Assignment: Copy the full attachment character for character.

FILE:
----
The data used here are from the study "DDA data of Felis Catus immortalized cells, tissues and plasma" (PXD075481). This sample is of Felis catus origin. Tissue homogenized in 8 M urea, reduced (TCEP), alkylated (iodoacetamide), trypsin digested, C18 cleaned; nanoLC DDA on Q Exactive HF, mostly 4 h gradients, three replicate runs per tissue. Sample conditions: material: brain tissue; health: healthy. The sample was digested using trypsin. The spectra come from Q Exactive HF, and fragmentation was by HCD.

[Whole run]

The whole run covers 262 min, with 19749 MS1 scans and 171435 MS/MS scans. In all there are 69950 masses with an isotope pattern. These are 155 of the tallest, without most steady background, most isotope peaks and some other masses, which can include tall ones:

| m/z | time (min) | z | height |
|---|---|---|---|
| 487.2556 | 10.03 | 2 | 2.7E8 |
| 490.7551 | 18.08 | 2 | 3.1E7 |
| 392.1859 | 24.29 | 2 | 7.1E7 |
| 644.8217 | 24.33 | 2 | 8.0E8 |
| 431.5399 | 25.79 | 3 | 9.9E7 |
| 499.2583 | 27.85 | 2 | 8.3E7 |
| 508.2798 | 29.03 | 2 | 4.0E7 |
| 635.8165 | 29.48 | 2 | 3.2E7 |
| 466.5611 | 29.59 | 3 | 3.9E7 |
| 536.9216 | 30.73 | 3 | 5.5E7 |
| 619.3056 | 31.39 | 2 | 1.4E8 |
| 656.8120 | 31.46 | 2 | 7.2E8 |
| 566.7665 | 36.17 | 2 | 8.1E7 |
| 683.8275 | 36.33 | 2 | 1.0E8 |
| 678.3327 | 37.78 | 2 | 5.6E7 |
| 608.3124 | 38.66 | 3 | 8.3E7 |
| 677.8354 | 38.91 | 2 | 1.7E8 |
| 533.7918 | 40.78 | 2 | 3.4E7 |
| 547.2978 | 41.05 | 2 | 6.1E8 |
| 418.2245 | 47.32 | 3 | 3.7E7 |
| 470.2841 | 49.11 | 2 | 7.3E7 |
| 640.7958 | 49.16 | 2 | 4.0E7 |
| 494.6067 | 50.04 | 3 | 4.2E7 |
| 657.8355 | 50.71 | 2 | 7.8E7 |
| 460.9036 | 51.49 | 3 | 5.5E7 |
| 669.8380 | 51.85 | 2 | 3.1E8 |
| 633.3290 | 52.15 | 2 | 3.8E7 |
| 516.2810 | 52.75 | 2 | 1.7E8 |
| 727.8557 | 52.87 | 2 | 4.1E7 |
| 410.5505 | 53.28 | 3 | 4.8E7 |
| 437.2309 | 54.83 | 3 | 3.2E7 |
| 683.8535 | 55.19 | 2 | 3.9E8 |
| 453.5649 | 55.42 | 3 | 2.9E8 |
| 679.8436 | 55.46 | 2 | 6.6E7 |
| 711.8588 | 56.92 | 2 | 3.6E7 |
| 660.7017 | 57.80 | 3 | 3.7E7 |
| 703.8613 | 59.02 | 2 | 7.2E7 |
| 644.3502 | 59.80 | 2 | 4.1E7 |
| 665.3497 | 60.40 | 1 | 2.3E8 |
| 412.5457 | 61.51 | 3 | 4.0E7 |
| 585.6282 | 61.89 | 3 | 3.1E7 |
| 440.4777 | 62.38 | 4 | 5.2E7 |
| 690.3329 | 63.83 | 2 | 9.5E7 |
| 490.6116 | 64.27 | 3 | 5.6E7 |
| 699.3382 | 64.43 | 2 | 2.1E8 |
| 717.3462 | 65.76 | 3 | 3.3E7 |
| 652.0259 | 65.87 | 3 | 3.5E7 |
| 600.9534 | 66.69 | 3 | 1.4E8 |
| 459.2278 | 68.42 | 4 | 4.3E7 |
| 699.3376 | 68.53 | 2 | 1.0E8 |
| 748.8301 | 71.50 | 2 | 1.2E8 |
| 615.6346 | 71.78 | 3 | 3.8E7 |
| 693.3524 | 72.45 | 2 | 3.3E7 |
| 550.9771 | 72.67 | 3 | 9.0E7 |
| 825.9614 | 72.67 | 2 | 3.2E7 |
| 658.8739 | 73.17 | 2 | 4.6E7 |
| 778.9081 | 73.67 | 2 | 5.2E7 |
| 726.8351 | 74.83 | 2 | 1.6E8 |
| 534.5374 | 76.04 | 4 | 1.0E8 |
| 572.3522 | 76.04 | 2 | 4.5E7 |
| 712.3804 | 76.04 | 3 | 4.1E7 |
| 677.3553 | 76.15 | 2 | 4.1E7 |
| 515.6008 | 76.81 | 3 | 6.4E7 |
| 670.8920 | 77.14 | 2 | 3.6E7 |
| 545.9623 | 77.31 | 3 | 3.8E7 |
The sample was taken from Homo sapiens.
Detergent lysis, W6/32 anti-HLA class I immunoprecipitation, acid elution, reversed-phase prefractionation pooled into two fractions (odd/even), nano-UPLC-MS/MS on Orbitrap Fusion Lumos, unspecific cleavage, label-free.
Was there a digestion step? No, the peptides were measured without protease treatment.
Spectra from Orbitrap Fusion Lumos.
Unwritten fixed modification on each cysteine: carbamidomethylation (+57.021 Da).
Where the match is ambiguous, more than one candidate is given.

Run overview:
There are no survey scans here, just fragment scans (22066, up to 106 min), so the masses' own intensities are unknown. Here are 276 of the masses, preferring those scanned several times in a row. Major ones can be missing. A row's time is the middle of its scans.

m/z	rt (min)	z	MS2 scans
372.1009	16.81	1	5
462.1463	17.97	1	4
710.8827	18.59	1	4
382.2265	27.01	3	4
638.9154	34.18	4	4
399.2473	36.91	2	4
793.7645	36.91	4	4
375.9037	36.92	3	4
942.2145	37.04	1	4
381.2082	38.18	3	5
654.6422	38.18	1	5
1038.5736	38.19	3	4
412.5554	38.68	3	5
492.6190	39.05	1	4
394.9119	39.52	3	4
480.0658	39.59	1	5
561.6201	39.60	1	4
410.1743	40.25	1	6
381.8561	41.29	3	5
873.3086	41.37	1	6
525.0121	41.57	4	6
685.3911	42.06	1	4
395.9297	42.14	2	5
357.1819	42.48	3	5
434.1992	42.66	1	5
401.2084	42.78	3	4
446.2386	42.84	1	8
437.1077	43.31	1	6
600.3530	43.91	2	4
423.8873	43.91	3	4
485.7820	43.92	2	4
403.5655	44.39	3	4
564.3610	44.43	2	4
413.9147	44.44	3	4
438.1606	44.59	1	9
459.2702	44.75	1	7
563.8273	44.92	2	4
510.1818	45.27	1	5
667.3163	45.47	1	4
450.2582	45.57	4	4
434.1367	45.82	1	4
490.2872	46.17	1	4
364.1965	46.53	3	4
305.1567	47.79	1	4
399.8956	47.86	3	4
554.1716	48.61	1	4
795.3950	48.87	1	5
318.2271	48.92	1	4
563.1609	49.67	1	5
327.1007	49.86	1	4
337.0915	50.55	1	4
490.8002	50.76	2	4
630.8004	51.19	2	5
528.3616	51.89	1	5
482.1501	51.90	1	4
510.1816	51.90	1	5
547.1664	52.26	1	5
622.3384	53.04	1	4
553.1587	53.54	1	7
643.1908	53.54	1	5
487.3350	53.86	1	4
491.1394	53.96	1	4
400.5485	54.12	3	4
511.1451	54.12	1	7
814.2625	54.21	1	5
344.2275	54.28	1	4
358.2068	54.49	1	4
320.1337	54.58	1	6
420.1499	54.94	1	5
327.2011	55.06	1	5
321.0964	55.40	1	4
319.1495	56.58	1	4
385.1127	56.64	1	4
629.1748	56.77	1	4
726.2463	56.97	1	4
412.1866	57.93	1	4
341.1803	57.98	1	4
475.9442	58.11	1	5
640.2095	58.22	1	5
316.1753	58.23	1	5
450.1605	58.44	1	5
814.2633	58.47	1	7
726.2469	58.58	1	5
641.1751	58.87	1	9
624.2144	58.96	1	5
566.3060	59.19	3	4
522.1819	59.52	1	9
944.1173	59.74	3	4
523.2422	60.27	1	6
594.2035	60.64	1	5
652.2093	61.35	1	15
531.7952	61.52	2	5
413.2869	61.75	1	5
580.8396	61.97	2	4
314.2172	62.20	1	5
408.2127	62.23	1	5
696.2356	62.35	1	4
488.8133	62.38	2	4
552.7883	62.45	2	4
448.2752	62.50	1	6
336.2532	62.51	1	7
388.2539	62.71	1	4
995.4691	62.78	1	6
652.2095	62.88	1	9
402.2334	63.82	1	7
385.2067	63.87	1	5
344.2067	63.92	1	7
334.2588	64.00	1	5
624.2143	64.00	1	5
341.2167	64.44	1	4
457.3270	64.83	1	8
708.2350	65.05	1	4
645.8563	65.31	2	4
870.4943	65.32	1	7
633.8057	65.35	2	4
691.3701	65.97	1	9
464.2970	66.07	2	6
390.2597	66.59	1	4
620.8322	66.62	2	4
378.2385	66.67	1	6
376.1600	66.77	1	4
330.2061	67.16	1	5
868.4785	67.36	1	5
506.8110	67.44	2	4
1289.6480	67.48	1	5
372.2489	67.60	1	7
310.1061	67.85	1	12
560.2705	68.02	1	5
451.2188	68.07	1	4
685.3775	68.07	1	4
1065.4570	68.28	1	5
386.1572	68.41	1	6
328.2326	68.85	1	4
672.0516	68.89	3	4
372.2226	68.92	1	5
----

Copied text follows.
The data used here are from the study "DDA data of Felis Catus immortalized cells, tissues and plasma" (PXD075481). This sample is of Felis catus origin. Tissue homogenized in 8 M urea, reduced (TCEP), alkylated (iodoacetamide), trypsin digested, C18 cleaned; nanoLC DDA on Q Exactive HF, mostly 4 h gradients, three replicate runs per tissue. Sample conditions: material: brain tissue; health: healthy. The sample was digested using trypsin. The spectra come from Q Exactive HF, and fragmentation was by HCD.

[Whole run]

The whole run covers 262 min, with 19749 MS1 scans and 171435 MS/MS scans. In all there are 69950 masses with an isotope pattern. These are 155 of the tallest, without most steady background, most isotope peaks and some other masses, which can include tall ones:

| m/z | time (min) | z | height |
|---|---|---|---|
| 487.2556 | 10.03 | 2 | 2.7E8 |
| 490.7551 | 18.08 | 2 | 3.1E7 |
| 392.1859 | 24.29 | 2 | 7.1E7 |
| 644.8217 | 24.33 | 2 | 8.0E8 |
| 431.5399 | 25.79 | 3 | 9.9E7 |
| 499.2583 | 27.85 | 2 | 8.3E7 |
| 508.2798 | 29.03 | 2 | 4.0E7 |
| 635.8165 | 29.48 | 2 | 3.2E7 |
| 466.5611 | 29.59 | 3 | 3.9E7 |
| 536.9216 | 30.73 | 3 | 5.5E7 |
| 619.3056 | 31.39 | 2 | 1.4E8 |
| 656.8120 | 31.46 | 2 | 7.2E8 |
| 566.7665 | 36.17 | 2 | 8.1E7 |
| 683.8275 | 36.33 | 2 | 1.0E8 |
| 678.3327 | 37.78 | 2 | 5.6E7 |
| 608.3124 | 38.66 | 3 | 8.3E7 |
| 677.8354 | 38.91 | 2 | 1.7E8 |
| 533.7918 | 40.78 | 2 | 3.4E7 |
| 547.2978 | 41.05 | 2 | 6.1E8 |
| 418.2245 | 47.32 | 3 | 3.7E7 |
| 470.2841 | 49.11 | 2 | 7.3E7 |
| 640.7958 | 49.16 | 2 | 4.0E7 |
| 494.6067 | 50.04 | 3 | 4.2E7 |
| 657.8355 | 50.71 | 2 | 7.8E7 |
| 460.9036 | 51.49 | 3 | 5.5E7 |
| 669.8380 | 51.85 | 2 | 3.1E8 |
| 633.3290 | 52.15 | 2 | 3.8E7 |
| 516.2810 | 52.75 | 2 | 1.7E8 |
| 727.8557 | 52.87 | 2 | 4.1E7 |
| 410.5505 | 53.28 | 3 | 4.8E7 |
| 437.2309 | 54.83 | 3 | 3.2E7 |
| 683.8535 | 55.19 | 2 | 3.9E8 |
| 453.5649 | 55.42 | 3 | 2.9E8 |
| 679.8436 | 55.46 | 2 | 6.6E7 |
| 711.8588 | 56.92 | 2 | 3.6E7 |
| 660.7017 | 57.80 | 3 | 3.7E7 |
| 703.8613 | 59.02 | 2 | 7.2E7 |
| 644.3502 | 59.80 | 2 | 4.1E7 |
| 665.3497 | 60.40 | 1 | 2.3E8 |
| 412.5457 | 61.51 | 3 | 4.0E7 |
| 585.6282 | 61.89 | 3 | 3.1E7 |
| 440.4777 | 62.38 | 4 | 5.2E7 |
| 690.3329 | 63.83 | 2 | 9.5E7 |
| 490.6116 | 64.27 | 3 | 5.6E7 |
| 699.3382 | 64.43 | 2 | 2.1E8 |
| 717.3462 | 65.76 | 3 | 3.3E7 |
| 652.0259 | 65.87 | 3 | 3.5E7 |
| 600.9534 | 66.69 | 3 | 1.4E8 |
| 459.2278 | 68.42 | 4 | 4.3E7 |
| 699.3376 | 68.53 | 2 | 1.0E8 |
| 748.8301 | 71.50 | 2 | 1.2E8 |
| 615.6346 | 71.78 | 3 | 3.8E7 |
| 693.3524 | 72.45 | 2 | 3.3E7 |
| 550.9771 | 72.67 | 3 | 9.0E7 |
| 825.9614 | 72.67 | 2 | 3.2E7 |
| 658.8739 | 73.17 | 2 | 4.6E7 |
| 778.9081 | 73.67 | 2 | 5.2E7 |
| 726.8351 | 74.83 | 2 | 1.6E8 |
| 534.5374 | 76.04 | 4 | 1.0E8 |
| 572.3522 | 76.04 | 2 | 4.5E7 |
| 712.3804 | 76.04 | 3 | 4.1E7 |
| 677.3553 | 76.15 | 2 | 4.1E7 |
| 515.6008 | 76.81 | 3 | 6.4E7 |
| 670.8920 | 77.14 | 2 | 3.6E7 |
| 545.9623 | 77.31 | 3 | 3.8E7 |
The sample was taken from Homo sapiens.
Detergent lysis, W6/32 anti-HLA class I immunoprecipitation, acid elution, reversed-phase prefractionation pooled into two fractions (odd/even), nano-UPLC-MS/MS on Orbitrap Fusion Lumos, unspecific cleavage, label-free.
Was there a digestion step? No, the peptides were measured without protease treatment.
Spectra from Orbitrap Fusion Lumos.
Unwritten fixed modification on each cysteine: carbamidomethylation (+57.021 Da).
Where the match is ambiguous, more than one candidate is given.

Run overview:
There are no survey scans here, just fragment scans (22066, up to 106 min), so the masses' own intensities are unknown. Here are 276 of the masses, preferring those scanned several times in a row. Major ones can be missing. A row's time is the middle of its scans.

m/z	rt (min)	z	MS2 scans
372.1009	16.81	1	5
462.1463	17.97	1	4
710.8827	18.59	1	4
382.2265	27.01	3	4
638.9154	34.18	4	4
399.2473	36.91	2	4
793.7645	36.91	4	4
375.9037	36.92	3	4
942.2145	37.04	1	4
381.2082	38.18	3	5
654.6422	38.18	1	5
1038.5736	38.19	3	4
412.5554	38.68	3	5
492.6190	39.05	1	4
394.9119	39.52	3	4
480.0658	39.59	1	5
561.6201	39.60	1	4
410.1743	40.25	1	6
381.8561	41.29	3	5
873.3086	41.37	1	6
525.0121	41.57	4	6
685.3911	42.06	1	4
395.9297	42.14	2	5
357.1819	42.48	3	5
434.1992	42.66	1	5
401.2084	42.78	3	4
446.2386	42.84	1	8
437.1077	43.31	1	6
600.3530	43.91	2	4
423.8873	43.91	3	4
485.7820	43.92	2	4
403.5655	44.39	3	4
564.3610	44.43	2	4
413.9147	44.44	3	4
438.1606	44.59	1	9
459.2702	44.75	1	7
563.8273	44.92	2	4
510.1818	45.27	1	5
667.3163	45.47	1	4
450.2582	45.57	4	4
434.1367	45.82	1	4
490.2872	46.17	1	4
364.1965	46.53	3	4
305.1567	47.79	1	4
399.8956	47.86	3	4
554.1716	48.61	1	4
795.3950	48.87	1	5
318.2271	48.92	1	4
563.1609	49.67	1	5
327.1007	49.86	1	4
337.0915	50.55	1	4
490.8002	50.76	2	4
630.8004	51.19	2	5
528.3616	51.89	1	5
482.1501	51.90	1	4
510.1816	51.90	1	5
547.1664	52.26	1	5
622.3384	53.04	1	4
553.1587	53.54	1	7
643.1908	53.54	1	5
487.3350	53.86	1	4
491.1394	53.96	1	4
400.5485	54.12	3	4
511.1451	54.12	1	7
814.2625	54.21	1	5
344.2275	54.28	1	4
358.2068	54.49	1	4
320.1337	54.58	1	6
420.1499	54.94	1	5
327.2011	55.06	1	5
321.0964	55.40	1	4
319.1495	56.58	1	4
385.1127	56.64	1	4
629.1748	56.77	1	4
726.2463	56.97	1	4
412.1866	57.93	1	4
341.1803	57.98	1	4
475.9442	58.11	1	5
640.2095	58.22	1	5
316.1753	58.23	1	5
450.1605	58.44	1	5
814.2633	58.47	1	7
726.2469	58.58	1	5
641.1751	58.87	1	9
624.2144	58.96	1	5
566.3060	59.19	3	4
522.1819	59.52	1	9
944.1173	59.74	3	4
523.2422	60.27	1	6
594.2035	60.64	1	5
652.2093	61.35	1	15
531.7952	61.52	2	5
413.2869	61.75	1	5
580.8396	61.97	2	4
314.2172	62.20	1	5
408.2127	62.23	1	5
696.2356	62.35	1	4
488.8133	62.38	2	4
552.7883	62.45	2	4
448.2752	62.50	1	6
336.2532	62.51	1	7
388.2539	62.71	1	4
995.4691	62.78	1	6
652.2095	62.88	1	9
402.2334	63.82	1	7
385.2067	63.87	1	5
344.2067	63.92	1	7
334.2588	64.00	1	5
624.2143	64.00	1	5
341.2167	64.44	1	4
457.3270	64.83	1	8
708.2350	65.05	1	4
645.8563	65.31	2	4
870.4943	65.32	1	7
633.8057	65.35	2	4
691.3701	65.97	1	9
464.2970	66.07	2	6
390.2597	66.59	1	4
620.8322	66.62	2	4
378.2385	66.67	1	6
376.1600	66.77	1	4
330.2061	67.16	1	5
868.4785	67.36	1	5
506.8110	67.44	2	4
1289.6480	67.48	1	5
372.2489	67.60	1	7
310.1061	67.85	1	12
560.2705	68.02	1	5
451.2188	68.07	1	4
685.3775	68.07	1	4
1065.4570	68.28	1	5
386.1572	68.41	1	6
328.2326	68.85	1	4
672.0516	68.89	3	4
372.2226	68.92	1	5